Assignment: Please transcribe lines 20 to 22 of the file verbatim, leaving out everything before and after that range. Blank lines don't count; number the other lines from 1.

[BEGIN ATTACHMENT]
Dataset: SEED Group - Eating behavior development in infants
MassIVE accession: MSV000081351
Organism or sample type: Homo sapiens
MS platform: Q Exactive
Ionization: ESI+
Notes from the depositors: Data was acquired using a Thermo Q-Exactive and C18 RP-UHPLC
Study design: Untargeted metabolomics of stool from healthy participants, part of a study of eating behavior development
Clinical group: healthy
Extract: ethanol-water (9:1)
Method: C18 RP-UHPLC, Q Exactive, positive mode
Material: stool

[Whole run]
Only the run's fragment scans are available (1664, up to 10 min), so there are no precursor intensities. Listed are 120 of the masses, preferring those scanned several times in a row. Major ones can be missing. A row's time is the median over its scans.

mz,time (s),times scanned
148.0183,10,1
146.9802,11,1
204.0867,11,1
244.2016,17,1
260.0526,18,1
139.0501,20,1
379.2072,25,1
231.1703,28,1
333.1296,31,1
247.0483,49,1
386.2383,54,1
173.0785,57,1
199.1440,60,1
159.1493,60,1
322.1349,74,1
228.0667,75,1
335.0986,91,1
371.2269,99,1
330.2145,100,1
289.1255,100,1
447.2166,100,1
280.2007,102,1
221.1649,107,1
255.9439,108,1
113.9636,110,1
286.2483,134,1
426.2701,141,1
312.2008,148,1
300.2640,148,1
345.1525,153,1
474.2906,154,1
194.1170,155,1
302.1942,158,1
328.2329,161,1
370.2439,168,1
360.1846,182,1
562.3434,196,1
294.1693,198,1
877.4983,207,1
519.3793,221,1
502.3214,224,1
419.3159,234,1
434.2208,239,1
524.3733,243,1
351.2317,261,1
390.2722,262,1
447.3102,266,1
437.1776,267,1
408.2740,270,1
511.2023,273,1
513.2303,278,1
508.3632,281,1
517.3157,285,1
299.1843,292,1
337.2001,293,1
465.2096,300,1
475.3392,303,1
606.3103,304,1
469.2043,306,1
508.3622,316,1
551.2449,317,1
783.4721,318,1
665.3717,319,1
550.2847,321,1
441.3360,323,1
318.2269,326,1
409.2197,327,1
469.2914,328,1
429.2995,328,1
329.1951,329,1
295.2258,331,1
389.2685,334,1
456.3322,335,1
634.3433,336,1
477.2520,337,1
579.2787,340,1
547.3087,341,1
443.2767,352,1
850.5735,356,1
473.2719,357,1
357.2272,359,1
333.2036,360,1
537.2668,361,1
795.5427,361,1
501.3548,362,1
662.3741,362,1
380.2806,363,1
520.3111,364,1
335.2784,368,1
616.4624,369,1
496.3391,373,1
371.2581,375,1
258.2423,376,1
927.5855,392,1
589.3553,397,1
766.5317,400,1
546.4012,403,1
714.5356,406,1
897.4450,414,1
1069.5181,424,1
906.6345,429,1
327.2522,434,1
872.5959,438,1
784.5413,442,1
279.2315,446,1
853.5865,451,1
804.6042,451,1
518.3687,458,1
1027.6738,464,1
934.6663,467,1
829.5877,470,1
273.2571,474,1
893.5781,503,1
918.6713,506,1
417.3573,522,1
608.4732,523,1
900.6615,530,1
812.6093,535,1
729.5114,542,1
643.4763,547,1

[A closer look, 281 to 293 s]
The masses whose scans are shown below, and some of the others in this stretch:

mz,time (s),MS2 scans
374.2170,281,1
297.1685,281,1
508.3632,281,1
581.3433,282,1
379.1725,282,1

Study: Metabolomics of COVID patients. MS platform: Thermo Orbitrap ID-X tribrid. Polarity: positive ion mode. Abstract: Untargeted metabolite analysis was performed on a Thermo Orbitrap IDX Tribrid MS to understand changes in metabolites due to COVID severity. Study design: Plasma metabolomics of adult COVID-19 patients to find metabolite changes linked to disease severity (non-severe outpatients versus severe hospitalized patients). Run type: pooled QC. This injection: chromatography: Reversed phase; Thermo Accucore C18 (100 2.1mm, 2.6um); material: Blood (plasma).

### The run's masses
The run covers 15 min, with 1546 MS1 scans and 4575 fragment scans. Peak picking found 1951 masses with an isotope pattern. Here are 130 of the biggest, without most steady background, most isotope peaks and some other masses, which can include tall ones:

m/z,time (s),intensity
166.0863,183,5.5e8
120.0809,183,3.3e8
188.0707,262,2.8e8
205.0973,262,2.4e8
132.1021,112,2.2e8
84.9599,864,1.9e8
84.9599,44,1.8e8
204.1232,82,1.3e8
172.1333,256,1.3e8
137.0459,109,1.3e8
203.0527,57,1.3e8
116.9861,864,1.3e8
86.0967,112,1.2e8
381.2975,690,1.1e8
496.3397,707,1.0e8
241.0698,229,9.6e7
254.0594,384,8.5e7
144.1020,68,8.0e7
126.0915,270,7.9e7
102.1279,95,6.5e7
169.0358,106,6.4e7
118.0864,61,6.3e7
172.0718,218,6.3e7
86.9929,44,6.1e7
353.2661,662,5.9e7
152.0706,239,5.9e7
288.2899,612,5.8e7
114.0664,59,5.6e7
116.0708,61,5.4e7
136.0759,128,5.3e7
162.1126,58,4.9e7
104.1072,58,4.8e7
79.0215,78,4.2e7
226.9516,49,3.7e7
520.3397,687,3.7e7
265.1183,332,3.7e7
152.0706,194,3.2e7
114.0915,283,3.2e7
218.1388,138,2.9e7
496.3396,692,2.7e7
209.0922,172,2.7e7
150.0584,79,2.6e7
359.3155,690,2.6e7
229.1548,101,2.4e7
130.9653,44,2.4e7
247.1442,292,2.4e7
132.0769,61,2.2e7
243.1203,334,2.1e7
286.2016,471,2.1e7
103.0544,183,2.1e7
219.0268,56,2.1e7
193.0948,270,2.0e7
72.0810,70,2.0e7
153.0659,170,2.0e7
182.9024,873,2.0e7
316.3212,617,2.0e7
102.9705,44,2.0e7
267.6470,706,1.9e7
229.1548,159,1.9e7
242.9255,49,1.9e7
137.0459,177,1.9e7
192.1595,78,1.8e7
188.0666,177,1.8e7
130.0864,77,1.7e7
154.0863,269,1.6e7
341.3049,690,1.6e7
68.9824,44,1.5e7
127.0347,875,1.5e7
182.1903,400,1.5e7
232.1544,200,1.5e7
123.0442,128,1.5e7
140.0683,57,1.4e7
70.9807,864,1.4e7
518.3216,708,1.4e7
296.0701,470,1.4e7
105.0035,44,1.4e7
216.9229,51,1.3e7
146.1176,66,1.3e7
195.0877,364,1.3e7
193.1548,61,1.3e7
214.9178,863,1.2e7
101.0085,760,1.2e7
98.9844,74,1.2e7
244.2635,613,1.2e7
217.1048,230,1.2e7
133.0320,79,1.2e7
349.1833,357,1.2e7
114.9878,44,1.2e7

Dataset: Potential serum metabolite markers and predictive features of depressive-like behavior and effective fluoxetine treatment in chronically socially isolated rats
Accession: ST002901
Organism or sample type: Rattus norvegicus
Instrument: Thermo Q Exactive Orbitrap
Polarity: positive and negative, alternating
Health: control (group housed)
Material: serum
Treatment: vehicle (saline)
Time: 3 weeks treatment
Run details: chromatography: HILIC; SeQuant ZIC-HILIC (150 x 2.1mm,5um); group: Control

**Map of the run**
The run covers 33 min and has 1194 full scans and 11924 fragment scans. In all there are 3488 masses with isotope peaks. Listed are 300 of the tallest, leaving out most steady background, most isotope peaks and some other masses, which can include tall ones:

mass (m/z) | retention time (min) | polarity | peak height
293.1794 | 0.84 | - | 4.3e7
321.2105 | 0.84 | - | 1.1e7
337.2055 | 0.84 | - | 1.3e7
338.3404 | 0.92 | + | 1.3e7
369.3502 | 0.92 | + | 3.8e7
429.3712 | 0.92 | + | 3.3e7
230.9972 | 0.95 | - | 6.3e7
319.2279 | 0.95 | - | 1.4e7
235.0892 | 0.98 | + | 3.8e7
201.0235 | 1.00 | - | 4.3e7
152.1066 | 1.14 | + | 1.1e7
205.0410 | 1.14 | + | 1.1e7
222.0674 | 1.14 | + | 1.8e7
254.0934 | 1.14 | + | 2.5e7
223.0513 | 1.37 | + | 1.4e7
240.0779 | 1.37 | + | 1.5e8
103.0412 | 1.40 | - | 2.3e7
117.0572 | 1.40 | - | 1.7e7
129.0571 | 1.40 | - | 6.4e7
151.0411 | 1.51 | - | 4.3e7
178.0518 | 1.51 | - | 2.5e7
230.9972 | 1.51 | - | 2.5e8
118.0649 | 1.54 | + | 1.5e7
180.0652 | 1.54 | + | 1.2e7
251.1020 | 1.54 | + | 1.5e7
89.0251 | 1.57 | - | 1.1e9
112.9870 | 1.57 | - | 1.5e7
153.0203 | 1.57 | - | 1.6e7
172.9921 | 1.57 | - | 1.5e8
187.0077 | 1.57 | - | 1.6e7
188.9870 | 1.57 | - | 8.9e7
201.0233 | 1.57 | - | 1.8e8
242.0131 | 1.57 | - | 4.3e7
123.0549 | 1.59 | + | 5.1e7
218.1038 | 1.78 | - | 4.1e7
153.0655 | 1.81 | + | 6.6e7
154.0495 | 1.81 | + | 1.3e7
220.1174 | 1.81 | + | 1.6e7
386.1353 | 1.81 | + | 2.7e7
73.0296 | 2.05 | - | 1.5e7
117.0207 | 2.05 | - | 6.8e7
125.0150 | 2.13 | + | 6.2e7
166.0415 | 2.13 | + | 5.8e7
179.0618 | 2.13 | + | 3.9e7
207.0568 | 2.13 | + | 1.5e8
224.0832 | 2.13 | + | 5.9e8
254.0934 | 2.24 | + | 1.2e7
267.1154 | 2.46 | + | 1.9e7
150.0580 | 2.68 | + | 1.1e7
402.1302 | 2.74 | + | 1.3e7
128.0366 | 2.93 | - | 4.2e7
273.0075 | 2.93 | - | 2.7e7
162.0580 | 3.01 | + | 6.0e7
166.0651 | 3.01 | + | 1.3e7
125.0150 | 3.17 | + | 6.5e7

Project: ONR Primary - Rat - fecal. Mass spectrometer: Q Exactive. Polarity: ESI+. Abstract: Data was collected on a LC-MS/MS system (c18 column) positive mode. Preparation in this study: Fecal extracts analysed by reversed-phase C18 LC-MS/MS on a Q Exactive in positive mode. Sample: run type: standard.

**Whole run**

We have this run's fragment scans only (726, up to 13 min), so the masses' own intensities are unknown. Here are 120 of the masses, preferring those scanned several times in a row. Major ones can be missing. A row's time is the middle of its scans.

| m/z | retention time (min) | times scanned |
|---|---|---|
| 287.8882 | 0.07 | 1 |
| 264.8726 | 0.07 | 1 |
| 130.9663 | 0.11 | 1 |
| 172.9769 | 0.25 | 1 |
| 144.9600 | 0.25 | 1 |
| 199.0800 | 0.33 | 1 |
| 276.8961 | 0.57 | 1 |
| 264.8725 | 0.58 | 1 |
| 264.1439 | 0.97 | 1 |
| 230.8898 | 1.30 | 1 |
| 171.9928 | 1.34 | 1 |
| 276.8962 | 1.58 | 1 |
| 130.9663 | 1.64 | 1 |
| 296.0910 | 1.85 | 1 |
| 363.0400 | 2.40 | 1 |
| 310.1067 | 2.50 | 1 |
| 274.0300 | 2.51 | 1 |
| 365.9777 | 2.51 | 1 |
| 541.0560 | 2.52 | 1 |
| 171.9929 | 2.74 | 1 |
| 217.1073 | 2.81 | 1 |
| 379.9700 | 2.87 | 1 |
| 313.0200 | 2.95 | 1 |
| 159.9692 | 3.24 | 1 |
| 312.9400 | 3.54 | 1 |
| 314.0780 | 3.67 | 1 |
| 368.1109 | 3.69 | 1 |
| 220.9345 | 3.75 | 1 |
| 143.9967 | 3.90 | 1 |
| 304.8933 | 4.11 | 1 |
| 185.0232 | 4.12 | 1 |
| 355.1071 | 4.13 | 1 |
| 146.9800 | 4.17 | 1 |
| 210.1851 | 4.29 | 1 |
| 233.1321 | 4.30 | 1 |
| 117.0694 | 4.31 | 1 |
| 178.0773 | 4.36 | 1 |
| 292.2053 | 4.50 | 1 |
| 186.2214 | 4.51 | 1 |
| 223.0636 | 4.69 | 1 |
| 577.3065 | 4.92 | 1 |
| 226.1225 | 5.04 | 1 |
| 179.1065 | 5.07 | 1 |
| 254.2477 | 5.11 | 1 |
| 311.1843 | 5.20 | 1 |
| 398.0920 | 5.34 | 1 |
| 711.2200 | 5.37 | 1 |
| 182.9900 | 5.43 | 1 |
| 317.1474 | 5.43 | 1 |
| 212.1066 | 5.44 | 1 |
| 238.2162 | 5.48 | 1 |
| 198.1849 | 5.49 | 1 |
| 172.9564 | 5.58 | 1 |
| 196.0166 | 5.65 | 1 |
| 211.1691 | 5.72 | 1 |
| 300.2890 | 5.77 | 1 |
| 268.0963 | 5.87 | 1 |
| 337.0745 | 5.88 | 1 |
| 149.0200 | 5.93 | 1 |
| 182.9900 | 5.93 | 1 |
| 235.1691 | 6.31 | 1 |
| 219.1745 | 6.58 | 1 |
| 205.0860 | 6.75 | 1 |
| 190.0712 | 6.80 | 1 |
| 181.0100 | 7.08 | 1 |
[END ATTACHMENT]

139.0501,20,1
379.2072,25,1
231.1703,28,1